How much do you know about the Hemlock Wooly Adelgid?
In New England, hemlock trees play an important ecological role. They are important for limiting erosion along stream beds and provide food and shelter for deer and other wildlife. The hemlock is valued as an ornamental tree as well as a source of lumber. Unfortunately, hemlock trees are vulnerable to infestation by a pest called the Wooly Adelgid.
The Wooly Adelgid is a destructive insect that was accidentally introduced to the United States from Japan. Wooly Adelgid infestations have been noted from Georgia to Massachusetts and can have drastic effects on hemlock populations. Trees infested with the Wooly Adelgid become desiccated and typically die within ten years. Specimens that survive the pest are often so weakened that they eventually die of secondary causes. Westchester County’s tree care professionals, Westchester Tree Life want to keep your trees safe!
Wooly Adelgid infestations can be identified by the presence of the insect’s egg sacs. These sacs look like fluffy tufts of cotton clinging to the underside of the hemlock’s branches. Infested branches change from a healthy dark green color to a paler greyish-green shade. This pest reproduces asexually and in North America can have two generations a year. The Wooly Adelgid feeds on the hemlock’s sap and probably injects a toxin into the tree while feeding. This results in a loss of needles and a lack of new growth.
There are a few options for addressing an infestation of the Wooly Adelgid. Insectcides that are sprayed on the tree, injected into the tree, or applied to the soil around the tree can be effective in treating individual trees. This sort of treatment will remain effective for two or three years. However, such treatments can only be used when there is no risk of the insecticide contaminating nearby bodies of water.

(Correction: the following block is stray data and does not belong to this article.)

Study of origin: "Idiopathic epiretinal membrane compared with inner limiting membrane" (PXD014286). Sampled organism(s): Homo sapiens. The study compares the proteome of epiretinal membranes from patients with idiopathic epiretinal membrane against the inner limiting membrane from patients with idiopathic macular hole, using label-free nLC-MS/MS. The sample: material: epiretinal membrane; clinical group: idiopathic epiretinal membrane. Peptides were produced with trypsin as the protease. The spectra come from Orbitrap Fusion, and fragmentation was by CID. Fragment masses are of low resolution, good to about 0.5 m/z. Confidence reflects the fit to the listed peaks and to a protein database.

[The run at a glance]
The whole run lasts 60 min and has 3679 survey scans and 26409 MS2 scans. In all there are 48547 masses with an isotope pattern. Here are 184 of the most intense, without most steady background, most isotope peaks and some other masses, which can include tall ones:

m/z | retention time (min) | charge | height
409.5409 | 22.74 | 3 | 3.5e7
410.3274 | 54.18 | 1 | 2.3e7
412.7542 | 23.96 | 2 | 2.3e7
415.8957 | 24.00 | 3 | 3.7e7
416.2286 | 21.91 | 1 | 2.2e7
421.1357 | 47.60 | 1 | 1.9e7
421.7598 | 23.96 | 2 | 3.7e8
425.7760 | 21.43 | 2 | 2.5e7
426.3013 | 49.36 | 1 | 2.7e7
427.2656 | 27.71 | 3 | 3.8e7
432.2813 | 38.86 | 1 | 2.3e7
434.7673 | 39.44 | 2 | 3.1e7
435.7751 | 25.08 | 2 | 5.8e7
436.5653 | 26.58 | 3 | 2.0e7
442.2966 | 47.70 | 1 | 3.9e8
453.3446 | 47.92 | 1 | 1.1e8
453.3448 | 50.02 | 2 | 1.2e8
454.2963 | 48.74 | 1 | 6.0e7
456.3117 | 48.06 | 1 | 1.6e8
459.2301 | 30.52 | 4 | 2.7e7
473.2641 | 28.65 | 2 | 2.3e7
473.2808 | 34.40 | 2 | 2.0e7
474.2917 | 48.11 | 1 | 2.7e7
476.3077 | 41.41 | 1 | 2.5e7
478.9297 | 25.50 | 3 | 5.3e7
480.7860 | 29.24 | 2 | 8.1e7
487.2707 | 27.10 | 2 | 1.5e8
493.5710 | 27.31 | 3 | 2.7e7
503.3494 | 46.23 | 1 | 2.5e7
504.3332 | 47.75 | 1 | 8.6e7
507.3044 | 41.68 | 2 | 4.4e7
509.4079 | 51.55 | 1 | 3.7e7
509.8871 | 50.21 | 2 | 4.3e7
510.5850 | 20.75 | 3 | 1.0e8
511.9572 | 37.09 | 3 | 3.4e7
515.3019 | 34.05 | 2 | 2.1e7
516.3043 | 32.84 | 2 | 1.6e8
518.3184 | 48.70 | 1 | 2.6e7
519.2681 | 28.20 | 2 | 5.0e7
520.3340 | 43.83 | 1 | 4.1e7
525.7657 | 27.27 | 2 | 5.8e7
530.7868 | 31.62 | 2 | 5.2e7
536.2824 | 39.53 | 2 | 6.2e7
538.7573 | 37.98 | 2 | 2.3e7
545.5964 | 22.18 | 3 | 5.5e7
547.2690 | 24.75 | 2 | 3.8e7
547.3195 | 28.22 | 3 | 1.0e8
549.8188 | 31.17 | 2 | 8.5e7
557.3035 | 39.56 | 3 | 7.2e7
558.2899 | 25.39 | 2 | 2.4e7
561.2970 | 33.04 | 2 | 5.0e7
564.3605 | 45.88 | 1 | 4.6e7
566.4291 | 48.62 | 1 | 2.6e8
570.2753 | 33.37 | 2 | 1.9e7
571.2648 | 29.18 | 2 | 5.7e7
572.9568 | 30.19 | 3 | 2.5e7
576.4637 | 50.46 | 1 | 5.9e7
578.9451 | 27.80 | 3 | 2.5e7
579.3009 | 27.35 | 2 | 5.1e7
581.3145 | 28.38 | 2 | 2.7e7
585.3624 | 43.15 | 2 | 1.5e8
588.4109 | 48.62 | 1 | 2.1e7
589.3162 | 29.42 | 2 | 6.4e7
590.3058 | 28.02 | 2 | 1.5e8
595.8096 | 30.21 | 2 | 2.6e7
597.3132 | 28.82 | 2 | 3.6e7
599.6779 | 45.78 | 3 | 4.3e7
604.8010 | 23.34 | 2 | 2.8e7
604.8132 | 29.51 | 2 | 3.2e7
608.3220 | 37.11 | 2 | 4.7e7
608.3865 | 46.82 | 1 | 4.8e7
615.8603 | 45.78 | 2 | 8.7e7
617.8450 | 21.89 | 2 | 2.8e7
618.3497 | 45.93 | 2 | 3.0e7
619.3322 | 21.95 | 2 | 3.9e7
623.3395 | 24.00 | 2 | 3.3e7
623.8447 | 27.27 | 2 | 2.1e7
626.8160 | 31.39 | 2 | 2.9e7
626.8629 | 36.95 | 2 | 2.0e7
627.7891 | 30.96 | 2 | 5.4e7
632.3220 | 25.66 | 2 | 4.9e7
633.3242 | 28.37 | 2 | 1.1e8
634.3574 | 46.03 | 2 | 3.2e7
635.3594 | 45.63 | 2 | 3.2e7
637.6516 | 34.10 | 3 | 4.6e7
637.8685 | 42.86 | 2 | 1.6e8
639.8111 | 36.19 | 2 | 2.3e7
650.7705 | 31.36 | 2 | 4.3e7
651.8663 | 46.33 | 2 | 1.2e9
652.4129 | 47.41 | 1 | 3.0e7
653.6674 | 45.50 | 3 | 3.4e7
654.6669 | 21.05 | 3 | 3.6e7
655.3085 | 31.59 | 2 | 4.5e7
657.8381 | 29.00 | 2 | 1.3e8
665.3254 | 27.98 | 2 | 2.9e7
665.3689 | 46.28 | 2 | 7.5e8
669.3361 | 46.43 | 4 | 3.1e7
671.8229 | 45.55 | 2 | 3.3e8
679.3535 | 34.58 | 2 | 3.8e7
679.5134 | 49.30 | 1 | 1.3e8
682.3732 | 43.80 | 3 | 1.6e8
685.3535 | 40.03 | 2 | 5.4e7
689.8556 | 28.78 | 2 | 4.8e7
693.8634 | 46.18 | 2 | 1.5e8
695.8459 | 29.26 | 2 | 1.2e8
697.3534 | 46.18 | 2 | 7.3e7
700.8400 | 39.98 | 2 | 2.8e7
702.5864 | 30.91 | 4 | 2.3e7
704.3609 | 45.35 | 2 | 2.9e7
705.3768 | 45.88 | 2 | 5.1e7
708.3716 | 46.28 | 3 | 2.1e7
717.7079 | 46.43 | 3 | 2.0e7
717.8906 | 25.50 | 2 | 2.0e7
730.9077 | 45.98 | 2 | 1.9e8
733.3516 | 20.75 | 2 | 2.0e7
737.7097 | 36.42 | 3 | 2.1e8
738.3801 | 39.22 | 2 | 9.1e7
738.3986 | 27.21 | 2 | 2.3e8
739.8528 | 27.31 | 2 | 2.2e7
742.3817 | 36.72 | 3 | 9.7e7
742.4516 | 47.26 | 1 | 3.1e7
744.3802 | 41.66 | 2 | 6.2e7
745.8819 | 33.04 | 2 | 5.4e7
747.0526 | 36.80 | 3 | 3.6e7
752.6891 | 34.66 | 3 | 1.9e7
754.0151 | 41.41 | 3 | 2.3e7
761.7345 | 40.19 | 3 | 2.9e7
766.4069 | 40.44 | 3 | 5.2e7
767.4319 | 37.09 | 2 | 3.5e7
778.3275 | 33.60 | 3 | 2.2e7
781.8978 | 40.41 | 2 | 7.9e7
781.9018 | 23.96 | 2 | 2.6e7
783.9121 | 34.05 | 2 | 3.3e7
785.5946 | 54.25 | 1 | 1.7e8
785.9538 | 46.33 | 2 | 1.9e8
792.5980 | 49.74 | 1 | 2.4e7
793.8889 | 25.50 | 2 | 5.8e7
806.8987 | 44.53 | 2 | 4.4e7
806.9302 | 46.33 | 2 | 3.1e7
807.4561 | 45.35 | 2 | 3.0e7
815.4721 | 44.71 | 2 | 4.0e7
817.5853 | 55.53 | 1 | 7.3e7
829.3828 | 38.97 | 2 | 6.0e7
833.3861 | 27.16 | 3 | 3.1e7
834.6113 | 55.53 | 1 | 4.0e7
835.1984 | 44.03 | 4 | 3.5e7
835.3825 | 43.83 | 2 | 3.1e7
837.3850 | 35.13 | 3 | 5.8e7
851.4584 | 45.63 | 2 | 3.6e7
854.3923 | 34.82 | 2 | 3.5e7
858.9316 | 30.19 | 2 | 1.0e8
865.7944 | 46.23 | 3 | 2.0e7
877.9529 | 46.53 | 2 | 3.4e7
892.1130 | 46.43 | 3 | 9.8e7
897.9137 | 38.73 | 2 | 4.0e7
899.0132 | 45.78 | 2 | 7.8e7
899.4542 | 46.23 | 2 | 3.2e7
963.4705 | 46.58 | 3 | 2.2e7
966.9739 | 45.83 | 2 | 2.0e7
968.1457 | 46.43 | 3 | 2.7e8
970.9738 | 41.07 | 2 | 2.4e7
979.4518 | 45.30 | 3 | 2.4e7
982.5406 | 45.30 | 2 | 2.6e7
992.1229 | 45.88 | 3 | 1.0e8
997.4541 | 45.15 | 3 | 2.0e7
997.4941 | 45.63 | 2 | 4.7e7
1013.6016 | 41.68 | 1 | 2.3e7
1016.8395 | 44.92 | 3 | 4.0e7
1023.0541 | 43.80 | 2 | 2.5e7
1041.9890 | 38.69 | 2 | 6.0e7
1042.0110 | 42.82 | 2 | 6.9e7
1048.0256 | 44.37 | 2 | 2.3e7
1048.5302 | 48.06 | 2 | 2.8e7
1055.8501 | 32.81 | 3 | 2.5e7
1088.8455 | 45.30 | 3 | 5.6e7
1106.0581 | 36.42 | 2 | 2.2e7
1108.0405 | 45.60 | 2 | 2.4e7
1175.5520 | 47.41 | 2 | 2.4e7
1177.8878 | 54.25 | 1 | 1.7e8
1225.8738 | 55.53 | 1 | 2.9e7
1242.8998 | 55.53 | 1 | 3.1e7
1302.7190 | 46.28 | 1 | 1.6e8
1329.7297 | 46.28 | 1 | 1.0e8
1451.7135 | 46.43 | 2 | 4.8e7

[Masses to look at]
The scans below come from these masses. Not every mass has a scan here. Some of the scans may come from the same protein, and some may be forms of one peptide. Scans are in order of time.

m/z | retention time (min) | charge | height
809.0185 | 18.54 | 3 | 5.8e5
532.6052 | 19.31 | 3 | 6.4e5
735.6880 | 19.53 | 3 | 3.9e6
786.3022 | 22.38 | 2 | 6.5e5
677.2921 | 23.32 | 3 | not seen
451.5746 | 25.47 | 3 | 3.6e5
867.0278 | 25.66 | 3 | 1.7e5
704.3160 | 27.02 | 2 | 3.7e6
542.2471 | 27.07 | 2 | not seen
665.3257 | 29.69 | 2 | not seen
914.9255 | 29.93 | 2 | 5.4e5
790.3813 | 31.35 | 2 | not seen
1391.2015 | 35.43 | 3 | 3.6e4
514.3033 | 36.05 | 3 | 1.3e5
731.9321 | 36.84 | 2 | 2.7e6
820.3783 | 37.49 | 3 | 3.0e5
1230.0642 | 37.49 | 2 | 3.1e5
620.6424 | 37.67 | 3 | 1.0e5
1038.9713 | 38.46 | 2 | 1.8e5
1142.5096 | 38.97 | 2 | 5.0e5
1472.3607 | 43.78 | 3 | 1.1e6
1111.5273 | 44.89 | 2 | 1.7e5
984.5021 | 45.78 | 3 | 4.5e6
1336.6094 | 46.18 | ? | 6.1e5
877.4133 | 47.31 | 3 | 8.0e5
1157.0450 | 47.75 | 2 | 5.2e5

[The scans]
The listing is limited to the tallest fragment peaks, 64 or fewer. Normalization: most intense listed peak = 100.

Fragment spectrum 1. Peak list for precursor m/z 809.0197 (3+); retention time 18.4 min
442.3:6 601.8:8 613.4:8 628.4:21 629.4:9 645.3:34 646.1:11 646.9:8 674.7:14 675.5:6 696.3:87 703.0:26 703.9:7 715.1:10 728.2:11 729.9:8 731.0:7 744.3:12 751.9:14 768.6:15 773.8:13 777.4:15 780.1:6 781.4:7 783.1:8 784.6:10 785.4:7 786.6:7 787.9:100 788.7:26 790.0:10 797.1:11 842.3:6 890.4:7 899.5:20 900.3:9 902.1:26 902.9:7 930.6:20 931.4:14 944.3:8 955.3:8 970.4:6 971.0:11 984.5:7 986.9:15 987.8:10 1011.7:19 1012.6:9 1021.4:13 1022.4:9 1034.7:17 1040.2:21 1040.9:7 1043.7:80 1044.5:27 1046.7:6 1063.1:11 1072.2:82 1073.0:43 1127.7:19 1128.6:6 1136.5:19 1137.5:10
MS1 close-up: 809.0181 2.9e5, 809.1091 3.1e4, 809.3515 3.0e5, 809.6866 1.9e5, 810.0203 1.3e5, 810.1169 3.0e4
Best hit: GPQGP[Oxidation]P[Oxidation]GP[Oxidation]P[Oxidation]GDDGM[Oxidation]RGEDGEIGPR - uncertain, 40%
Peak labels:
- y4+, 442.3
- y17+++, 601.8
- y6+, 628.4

Another option is use a non-toxic insecticidal soap or horticultural oil. These products are applied to the hemlock’s affected foliage and work by smothering the pests. Trees treated in this manner will need to be retreated annually.
When multiple hemlock trees are affected by the Wooly Adelgid, a biological approach to eradicating the pest may be best. The Wooly Adelgid can be controlled by introducing a natural predator to the area. There are two beetles that feed on the Wooly Adelgid and are highly effecting at keeping the pest’s numbers at a manageable level. These are P. tsugae, a black lady beetle, and the larva of the L. nigrinus. Releasing these beetles into areas where Wooly Adelgids threaten the health of hemlock trees has proven to be an effective and safe method of control.
If you have hemlock trees on your property and suspect they are infested by the Wooly Adedgid, contact Westchester Tree Life today for a consultation. We can examine your trees and advise you on the best way to eradicate this pest in your unique situation.